A bank relationship manager repeatedly forged the signature of his "godsister" to make more than $2.2 million in unauthorised transactions from her accounts in an effort to meet sales targets.
Timothy Tan Swee Thiam, who was working for United Overseas Bank (UOB), used the forged documents to apply for items, including investments in Ms Pang Tze Ling's name, without her knowledge.
Ms Pang, 50, suffered a net loss of more than $120,000 from the financial products while Tan pocketed almost $3,500 in commission from the transactions.
He also made unauthorised cash withdrawals and fund transfers from one of her accounts totalling more than $282,000, which he gambled and spent on personal expenses.
Tan, 33, pleaded guilty in court yesterday to five counts of committing forgery for the purpose of cheating, and three charges under the Computer Misuse and Cybersecurity Act.
He also admitted to a criminal breach of trust charge. Another 23 charges for similar offences will be considered during sentencing.
The court heard that Tan worked as a UOB relationship manager from January 2011 to October 2015. He got to know Ms Pang's father while helping him with investments. The two men later became close and Tan became Mr Pang Keng Ung's godson.
After Mr Pang died in 2014, he helped the jobless Ms Pang to open two UOB accounts. One was a joint account with her brother, Mr Pang Tze Kaan. Ms Pang entrusted Tan with her security token, which allowed him to access the accounts.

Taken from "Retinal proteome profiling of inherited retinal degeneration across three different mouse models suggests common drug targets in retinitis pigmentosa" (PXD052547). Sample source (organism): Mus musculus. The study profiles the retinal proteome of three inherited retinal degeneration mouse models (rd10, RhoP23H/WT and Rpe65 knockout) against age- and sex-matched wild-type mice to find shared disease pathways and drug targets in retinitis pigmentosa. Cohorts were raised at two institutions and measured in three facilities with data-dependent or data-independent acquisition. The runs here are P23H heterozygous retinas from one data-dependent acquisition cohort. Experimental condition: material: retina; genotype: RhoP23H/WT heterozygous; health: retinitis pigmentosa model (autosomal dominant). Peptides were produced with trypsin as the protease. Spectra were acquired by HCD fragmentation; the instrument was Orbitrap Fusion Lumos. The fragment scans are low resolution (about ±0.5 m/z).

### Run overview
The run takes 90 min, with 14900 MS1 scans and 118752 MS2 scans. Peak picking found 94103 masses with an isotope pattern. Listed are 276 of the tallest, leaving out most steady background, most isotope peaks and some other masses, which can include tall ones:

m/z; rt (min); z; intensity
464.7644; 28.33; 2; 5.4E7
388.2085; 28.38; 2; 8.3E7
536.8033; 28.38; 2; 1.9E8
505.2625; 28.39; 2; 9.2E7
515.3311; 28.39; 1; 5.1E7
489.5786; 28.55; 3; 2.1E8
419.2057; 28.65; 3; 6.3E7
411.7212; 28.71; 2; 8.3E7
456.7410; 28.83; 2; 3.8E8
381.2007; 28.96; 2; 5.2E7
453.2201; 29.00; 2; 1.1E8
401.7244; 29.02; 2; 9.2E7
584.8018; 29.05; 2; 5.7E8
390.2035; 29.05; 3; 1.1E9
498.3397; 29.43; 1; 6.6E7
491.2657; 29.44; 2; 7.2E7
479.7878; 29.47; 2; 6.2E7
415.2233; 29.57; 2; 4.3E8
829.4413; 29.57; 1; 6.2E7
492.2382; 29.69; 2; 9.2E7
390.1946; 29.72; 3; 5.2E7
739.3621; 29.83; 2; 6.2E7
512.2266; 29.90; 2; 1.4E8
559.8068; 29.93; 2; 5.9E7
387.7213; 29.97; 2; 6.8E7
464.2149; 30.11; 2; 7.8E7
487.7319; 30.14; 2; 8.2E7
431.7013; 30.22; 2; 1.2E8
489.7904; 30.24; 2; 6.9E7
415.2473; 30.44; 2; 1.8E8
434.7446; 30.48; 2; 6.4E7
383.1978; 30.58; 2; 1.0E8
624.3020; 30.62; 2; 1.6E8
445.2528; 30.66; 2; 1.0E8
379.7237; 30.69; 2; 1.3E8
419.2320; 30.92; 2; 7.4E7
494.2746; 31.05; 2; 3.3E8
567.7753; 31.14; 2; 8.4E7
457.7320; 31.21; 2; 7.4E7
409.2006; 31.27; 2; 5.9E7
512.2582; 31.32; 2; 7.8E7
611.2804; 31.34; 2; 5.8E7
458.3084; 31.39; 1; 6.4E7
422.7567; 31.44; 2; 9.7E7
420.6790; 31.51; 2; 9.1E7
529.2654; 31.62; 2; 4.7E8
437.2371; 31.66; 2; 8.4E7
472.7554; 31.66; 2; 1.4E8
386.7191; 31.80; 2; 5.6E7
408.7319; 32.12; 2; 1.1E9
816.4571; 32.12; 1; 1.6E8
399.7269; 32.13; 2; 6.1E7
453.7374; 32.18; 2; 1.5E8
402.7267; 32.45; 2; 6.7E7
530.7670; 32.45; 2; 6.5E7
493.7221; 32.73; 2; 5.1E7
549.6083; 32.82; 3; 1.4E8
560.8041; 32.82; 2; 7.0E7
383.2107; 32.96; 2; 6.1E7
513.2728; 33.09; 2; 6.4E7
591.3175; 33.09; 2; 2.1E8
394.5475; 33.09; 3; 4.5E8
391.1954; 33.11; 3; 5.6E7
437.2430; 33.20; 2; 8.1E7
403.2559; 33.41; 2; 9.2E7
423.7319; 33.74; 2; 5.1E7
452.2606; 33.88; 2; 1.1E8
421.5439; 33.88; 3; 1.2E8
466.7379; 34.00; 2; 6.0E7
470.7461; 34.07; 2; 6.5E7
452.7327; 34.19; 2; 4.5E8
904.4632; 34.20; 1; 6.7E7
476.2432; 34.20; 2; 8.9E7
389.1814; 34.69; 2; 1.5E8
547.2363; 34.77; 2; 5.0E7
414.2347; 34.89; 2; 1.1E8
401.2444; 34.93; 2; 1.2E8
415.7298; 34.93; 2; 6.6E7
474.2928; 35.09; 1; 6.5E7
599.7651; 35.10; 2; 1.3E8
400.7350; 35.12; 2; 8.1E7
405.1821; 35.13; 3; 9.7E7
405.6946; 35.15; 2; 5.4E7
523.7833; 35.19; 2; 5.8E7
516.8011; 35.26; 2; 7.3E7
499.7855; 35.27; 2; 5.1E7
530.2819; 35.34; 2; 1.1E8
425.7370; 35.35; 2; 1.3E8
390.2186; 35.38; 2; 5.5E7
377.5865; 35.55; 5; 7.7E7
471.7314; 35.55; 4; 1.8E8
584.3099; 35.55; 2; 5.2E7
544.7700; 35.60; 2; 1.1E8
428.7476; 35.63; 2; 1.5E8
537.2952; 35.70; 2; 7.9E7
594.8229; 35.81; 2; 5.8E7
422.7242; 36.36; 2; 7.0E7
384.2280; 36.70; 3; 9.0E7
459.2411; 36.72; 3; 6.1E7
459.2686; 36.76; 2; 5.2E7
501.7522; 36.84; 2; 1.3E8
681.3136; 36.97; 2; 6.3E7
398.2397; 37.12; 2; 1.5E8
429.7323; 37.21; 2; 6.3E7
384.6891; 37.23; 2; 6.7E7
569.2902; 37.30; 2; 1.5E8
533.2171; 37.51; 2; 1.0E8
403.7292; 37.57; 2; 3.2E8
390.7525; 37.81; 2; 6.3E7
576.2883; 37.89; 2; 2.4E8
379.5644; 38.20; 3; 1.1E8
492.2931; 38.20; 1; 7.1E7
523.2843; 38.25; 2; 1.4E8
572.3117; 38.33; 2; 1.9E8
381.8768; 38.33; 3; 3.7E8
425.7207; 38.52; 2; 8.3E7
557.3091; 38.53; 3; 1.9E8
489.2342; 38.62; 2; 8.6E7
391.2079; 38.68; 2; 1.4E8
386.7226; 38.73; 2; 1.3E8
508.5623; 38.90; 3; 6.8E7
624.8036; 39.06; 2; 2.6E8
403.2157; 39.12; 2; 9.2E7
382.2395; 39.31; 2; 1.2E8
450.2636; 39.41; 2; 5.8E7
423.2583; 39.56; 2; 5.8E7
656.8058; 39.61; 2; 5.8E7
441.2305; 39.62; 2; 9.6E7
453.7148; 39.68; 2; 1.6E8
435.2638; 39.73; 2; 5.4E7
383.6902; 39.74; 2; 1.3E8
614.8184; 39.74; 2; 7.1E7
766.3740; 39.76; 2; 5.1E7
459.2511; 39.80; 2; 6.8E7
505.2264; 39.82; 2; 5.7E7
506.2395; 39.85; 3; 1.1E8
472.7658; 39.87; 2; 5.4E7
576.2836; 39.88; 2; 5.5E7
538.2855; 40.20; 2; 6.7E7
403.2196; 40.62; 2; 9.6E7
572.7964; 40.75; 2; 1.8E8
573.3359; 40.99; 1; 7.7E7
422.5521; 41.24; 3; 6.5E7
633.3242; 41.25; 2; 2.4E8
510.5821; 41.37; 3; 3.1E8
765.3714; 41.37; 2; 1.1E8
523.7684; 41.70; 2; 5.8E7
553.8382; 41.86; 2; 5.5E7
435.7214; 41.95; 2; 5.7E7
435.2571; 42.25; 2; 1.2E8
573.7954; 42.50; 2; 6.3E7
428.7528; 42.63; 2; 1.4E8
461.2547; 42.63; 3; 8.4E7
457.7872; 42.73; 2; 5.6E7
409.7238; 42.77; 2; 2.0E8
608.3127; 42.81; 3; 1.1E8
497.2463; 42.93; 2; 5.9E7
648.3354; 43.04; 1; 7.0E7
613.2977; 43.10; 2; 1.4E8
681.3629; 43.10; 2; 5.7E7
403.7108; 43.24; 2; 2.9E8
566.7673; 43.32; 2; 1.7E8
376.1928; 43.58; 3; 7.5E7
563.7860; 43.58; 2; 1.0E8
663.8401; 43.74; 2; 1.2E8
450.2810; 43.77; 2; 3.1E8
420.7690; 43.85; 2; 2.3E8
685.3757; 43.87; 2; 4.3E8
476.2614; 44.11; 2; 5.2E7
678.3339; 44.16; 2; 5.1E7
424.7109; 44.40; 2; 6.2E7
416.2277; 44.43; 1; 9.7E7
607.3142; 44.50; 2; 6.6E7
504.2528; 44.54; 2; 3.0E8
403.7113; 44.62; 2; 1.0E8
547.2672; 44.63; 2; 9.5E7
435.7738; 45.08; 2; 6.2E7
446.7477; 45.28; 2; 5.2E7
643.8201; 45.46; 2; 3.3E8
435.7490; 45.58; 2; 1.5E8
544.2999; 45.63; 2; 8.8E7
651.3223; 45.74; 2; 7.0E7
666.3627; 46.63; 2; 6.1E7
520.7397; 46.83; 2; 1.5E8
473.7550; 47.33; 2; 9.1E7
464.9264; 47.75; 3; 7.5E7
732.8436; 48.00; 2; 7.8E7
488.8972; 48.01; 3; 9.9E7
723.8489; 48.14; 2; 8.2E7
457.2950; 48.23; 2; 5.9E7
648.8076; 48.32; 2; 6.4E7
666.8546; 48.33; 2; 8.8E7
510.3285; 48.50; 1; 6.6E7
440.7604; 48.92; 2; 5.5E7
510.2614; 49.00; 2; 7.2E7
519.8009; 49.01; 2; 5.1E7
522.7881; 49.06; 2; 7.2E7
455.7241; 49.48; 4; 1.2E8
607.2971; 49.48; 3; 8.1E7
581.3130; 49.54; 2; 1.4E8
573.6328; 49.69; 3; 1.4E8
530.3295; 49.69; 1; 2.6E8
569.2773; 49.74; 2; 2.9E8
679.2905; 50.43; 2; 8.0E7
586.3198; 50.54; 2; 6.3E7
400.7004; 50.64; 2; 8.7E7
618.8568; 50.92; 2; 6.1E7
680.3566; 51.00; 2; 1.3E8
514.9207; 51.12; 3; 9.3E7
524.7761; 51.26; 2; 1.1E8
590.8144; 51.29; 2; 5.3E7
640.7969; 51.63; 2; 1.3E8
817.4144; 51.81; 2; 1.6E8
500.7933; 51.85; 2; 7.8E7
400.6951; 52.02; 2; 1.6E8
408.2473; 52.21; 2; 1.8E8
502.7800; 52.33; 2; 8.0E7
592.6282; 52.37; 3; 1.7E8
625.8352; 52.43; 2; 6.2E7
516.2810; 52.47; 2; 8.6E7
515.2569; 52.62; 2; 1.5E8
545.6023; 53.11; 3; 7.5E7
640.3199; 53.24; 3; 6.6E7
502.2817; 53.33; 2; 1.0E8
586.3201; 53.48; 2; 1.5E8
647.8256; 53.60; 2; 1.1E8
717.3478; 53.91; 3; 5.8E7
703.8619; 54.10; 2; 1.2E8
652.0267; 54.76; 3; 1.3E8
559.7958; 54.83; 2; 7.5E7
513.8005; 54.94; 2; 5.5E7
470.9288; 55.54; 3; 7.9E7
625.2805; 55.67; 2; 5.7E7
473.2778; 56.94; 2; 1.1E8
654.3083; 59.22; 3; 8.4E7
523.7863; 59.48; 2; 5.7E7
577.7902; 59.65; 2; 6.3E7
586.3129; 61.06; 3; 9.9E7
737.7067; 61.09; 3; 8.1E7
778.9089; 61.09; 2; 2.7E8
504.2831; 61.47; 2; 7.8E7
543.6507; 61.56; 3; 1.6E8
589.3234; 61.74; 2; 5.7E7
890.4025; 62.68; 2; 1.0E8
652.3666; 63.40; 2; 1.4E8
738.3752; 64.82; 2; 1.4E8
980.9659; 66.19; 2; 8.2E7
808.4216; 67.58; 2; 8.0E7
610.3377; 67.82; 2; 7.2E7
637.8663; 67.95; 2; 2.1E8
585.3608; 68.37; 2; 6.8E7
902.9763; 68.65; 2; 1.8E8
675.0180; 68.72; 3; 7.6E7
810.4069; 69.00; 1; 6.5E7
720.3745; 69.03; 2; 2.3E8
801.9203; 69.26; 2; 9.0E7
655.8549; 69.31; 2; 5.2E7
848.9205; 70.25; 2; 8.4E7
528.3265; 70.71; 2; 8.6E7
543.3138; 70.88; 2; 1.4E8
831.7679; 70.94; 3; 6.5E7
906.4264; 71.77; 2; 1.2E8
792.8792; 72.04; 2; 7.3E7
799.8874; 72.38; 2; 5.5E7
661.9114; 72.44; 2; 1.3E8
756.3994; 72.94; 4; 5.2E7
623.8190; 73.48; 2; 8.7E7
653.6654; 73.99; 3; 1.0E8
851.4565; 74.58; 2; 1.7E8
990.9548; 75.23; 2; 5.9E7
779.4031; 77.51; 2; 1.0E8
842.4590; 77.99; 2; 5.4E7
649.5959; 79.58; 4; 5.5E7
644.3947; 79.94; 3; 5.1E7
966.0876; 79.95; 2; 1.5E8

Deputy Public Prosecutor Norman Yew told District Judge Salina Ishak: "She entrusted the accused with the monies in the said accounts for the accused to manage her investments in transactions that were authorised by her, make bill payments for her family and make monthly fund transfers to Tze Kaan for his living expenses."
But between January and August 2015, Tan forged Ms Pang's signatures on 11 UOB forms to apply for the subscription of financial products without her knowledge.
From November 2014 to January 2016, he made unauthorised cash withdrawals and fund transfers.
Court documents did not state how Tan's offences came to light, but Ms Pang alerted the police to his offences in February 2016.
Yesterday, DPP Yew told the court that more than $23,000 was later seized from Tan's bank account and this sum was directly traceable to the offences. In addition, Tan has made $157,500 in restitution.
He is out on bail of $35,000 and is expected to be sentenced on May 6.
UOB said in a statement that it does not tolerate any of its employees breaching its code of conduct.